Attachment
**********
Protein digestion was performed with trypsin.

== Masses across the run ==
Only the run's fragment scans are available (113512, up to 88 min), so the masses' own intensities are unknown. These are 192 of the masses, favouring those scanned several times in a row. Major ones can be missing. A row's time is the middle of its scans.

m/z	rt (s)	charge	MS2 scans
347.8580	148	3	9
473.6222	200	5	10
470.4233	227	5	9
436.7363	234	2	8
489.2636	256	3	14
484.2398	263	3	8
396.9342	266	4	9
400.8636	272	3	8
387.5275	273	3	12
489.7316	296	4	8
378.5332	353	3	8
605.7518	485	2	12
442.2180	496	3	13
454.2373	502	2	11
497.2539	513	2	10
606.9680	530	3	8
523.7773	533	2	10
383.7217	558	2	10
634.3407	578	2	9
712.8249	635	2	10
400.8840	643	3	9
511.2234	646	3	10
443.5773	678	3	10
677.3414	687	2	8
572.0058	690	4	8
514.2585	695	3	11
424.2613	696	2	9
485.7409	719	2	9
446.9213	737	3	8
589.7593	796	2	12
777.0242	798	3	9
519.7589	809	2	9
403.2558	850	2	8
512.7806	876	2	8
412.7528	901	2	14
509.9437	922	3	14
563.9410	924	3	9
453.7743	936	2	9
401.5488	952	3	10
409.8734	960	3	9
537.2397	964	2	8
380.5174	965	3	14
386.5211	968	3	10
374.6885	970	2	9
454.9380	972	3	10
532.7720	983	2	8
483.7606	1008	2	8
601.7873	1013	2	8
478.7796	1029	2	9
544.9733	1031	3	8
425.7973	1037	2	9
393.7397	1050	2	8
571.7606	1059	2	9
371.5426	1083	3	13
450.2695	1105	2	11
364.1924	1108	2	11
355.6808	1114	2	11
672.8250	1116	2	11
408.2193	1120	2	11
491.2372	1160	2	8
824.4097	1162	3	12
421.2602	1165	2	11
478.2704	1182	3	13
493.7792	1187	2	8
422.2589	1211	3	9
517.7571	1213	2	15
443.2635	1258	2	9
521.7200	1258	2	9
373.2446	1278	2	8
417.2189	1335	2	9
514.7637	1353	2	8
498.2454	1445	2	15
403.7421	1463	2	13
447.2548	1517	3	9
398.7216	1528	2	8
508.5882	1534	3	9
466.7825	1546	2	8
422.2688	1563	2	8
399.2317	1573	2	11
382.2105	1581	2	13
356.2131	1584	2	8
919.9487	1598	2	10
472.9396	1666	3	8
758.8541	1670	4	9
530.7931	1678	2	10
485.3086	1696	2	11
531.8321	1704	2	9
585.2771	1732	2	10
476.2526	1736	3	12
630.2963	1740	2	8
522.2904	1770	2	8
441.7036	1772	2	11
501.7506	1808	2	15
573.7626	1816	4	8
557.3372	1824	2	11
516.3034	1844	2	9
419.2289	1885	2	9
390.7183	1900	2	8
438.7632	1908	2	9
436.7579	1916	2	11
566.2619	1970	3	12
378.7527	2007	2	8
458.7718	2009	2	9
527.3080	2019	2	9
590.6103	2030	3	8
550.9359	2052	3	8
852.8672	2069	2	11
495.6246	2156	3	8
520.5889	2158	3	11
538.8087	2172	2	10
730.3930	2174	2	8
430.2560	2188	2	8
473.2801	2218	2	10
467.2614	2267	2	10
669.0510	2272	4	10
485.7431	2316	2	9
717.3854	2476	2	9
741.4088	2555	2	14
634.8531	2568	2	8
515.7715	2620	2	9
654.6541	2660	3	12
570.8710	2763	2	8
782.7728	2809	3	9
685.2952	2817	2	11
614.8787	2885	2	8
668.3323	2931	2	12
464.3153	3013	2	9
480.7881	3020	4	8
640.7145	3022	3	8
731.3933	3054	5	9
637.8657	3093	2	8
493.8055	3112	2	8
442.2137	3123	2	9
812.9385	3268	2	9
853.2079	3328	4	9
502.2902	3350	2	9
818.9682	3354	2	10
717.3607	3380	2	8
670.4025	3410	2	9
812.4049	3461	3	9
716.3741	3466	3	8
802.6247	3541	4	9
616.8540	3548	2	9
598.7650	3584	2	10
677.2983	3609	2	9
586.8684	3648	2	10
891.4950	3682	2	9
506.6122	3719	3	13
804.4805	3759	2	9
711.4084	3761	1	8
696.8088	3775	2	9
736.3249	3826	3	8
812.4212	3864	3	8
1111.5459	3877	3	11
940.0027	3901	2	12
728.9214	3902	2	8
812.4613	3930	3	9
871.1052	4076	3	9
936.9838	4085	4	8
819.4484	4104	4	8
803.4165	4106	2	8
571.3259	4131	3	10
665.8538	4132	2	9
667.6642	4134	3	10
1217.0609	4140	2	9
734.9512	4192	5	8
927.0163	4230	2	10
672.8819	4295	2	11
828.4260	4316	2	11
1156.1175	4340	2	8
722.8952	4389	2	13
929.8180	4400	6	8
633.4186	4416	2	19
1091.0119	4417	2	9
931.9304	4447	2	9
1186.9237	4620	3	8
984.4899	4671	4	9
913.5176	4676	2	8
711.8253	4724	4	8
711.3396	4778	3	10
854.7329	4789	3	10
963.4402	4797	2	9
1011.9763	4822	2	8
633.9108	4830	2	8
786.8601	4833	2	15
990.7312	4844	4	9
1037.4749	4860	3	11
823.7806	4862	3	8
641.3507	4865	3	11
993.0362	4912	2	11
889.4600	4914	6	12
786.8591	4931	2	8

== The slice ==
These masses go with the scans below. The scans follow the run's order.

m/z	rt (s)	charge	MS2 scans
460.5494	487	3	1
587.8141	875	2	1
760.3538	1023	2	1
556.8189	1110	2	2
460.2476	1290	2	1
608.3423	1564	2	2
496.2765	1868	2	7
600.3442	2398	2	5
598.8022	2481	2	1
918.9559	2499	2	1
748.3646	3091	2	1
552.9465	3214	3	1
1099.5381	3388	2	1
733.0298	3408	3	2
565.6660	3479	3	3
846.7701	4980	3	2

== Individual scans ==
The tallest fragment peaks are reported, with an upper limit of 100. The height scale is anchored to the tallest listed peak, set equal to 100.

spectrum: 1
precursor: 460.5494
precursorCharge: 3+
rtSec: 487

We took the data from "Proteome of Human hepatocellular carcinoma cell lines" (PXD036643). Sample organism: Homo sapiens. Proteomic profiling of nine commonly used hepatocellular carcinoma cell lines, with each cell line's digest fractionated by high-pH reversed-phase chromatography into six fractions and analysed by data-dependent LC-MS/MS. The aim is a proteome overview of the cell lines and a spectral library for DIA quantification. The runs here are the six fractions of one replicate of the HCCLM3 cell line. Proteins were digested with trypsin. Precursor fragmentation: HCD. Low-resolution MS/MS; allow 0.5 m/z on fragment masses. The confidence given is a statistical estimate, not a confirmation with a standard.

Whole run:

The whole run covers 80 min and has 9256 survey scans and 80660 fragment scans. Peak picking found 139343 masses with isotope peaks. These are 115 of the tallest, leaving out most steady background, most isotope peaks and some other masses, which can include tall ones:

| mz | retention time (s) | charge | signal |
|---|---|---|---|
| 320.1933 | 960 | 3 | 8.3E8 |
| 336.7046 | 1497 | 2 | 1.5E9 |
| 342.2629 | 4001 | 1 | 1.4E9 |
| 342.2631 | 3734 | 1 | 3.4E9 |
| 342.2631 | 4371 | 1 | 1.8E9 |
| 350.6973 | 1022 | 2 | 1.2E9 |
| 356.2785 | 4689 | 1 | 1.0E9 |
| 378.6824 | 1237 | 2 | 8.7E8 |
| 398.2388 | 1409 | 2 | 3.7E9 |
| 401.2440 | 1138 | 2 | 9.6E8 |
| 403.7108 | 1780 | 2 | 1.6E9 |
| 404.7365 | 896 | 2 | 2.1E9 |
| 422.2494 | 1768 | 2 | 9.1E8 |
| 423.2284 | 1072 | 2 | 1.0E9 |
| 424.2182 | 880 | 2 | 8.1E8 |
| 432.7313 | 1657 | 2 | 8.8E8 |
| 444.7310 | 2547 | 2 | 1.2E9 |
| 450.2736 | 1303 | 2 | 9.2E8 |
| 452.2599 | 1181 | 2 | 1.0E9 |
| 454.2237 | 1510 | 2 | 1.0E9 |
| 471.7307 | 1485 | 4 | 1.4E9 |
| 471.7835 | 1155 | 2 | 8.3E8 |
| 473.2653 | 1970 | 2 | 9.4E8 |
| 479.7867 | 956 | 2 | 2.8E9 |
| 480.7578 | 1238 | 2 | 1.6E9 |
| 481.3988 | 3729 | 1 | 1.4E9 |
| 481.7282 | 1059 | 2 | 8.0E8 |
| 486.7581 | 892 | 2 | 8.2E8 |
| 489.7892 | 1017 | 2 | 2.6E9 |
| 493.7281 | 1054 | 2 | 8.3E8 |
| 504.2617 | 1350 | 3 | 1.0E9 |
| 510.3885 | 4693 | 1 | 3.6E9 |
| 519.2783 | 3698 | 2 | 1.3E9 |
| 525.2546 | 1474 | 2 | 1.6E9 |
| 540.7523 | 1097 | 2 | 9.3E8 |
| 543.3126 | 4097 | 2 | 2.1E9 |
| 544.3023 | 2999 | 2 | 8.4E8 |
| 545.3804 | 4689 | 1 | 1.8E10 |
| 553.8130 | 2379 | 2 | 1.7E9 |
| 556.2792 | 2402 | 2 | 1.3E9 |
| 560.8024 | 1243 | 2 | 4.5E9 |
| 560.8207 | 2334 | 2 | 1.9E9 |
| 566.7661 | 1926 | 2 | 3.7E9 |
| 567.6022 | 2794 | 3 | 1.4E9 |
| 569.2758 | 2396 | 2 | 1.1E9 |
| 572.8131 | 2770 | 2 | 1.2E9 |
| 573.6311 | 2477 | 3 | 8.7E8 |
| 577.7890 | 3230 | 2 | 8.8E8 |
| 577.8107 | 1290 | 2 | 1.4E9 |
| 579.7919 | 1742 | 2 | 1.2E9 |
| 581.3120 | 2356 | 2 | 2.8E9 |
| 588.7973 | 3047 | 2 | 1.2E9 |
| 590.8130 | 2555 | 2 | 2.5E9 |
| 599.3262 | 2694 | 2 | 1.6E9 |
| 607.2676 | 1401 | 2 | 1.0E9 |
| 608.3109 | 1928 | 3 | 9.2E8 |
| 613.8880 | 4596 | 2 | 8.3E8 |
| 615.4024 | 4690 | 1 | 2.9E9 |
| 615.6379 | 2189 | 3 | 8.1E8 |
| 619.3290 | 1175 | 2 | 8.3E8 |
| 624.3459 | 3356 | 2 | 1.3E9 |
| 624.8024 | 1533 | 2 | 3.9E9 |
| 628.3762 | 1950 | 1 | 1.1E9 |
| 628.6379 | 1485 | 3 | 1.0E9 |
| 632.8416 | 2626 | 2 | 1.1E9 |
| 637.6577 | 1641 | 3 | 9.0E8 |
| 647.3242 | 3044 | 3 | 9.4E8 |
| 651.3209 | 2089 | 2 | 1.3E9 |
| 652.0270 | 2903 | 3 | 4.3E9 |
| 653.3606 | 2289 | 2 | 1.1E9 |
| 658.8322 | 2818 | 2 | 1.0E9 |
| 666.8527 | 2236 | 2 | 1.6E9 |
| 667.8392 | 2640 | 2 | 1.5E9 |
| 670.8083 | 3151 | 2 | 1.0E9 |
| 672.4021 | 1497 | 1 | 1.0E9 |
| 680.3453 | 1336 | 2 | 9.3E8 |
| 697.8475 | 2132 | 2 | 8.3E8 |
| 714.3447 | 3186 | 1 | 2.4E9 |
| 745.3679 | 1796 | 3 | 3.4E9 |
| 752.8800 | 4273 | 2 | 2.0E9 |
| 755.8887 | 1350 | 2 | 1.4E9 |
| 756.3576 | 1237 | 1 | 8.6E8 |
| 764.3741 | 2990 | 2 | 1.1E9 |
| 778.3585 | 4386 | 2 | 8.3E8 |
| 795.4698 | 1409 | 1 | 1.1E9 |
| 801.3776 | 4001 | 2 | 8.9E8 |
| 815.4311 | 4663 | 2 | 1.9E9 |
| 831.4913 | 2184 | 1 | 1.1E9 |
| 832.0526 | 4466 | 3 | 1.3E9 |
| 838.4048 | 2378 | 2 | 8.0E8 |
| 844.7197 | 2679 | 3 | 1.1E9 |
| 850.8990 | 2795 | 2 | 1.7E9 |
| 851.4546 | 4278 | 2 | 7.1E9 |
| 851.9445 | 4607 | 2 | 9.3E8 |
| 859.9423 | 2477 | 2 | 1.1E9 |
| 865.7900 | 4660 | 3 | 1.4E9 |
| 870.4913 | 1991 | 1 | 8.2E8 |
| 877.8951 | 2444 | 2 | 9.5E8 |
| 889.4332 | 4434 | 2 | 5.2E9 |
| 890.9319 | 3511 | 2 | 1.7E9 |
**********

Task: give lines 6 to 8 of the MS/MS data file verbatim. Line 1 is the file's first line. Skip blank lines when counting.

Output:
473.6222	200	5	10
470.4233	227	5	9
436.7363	234	2	8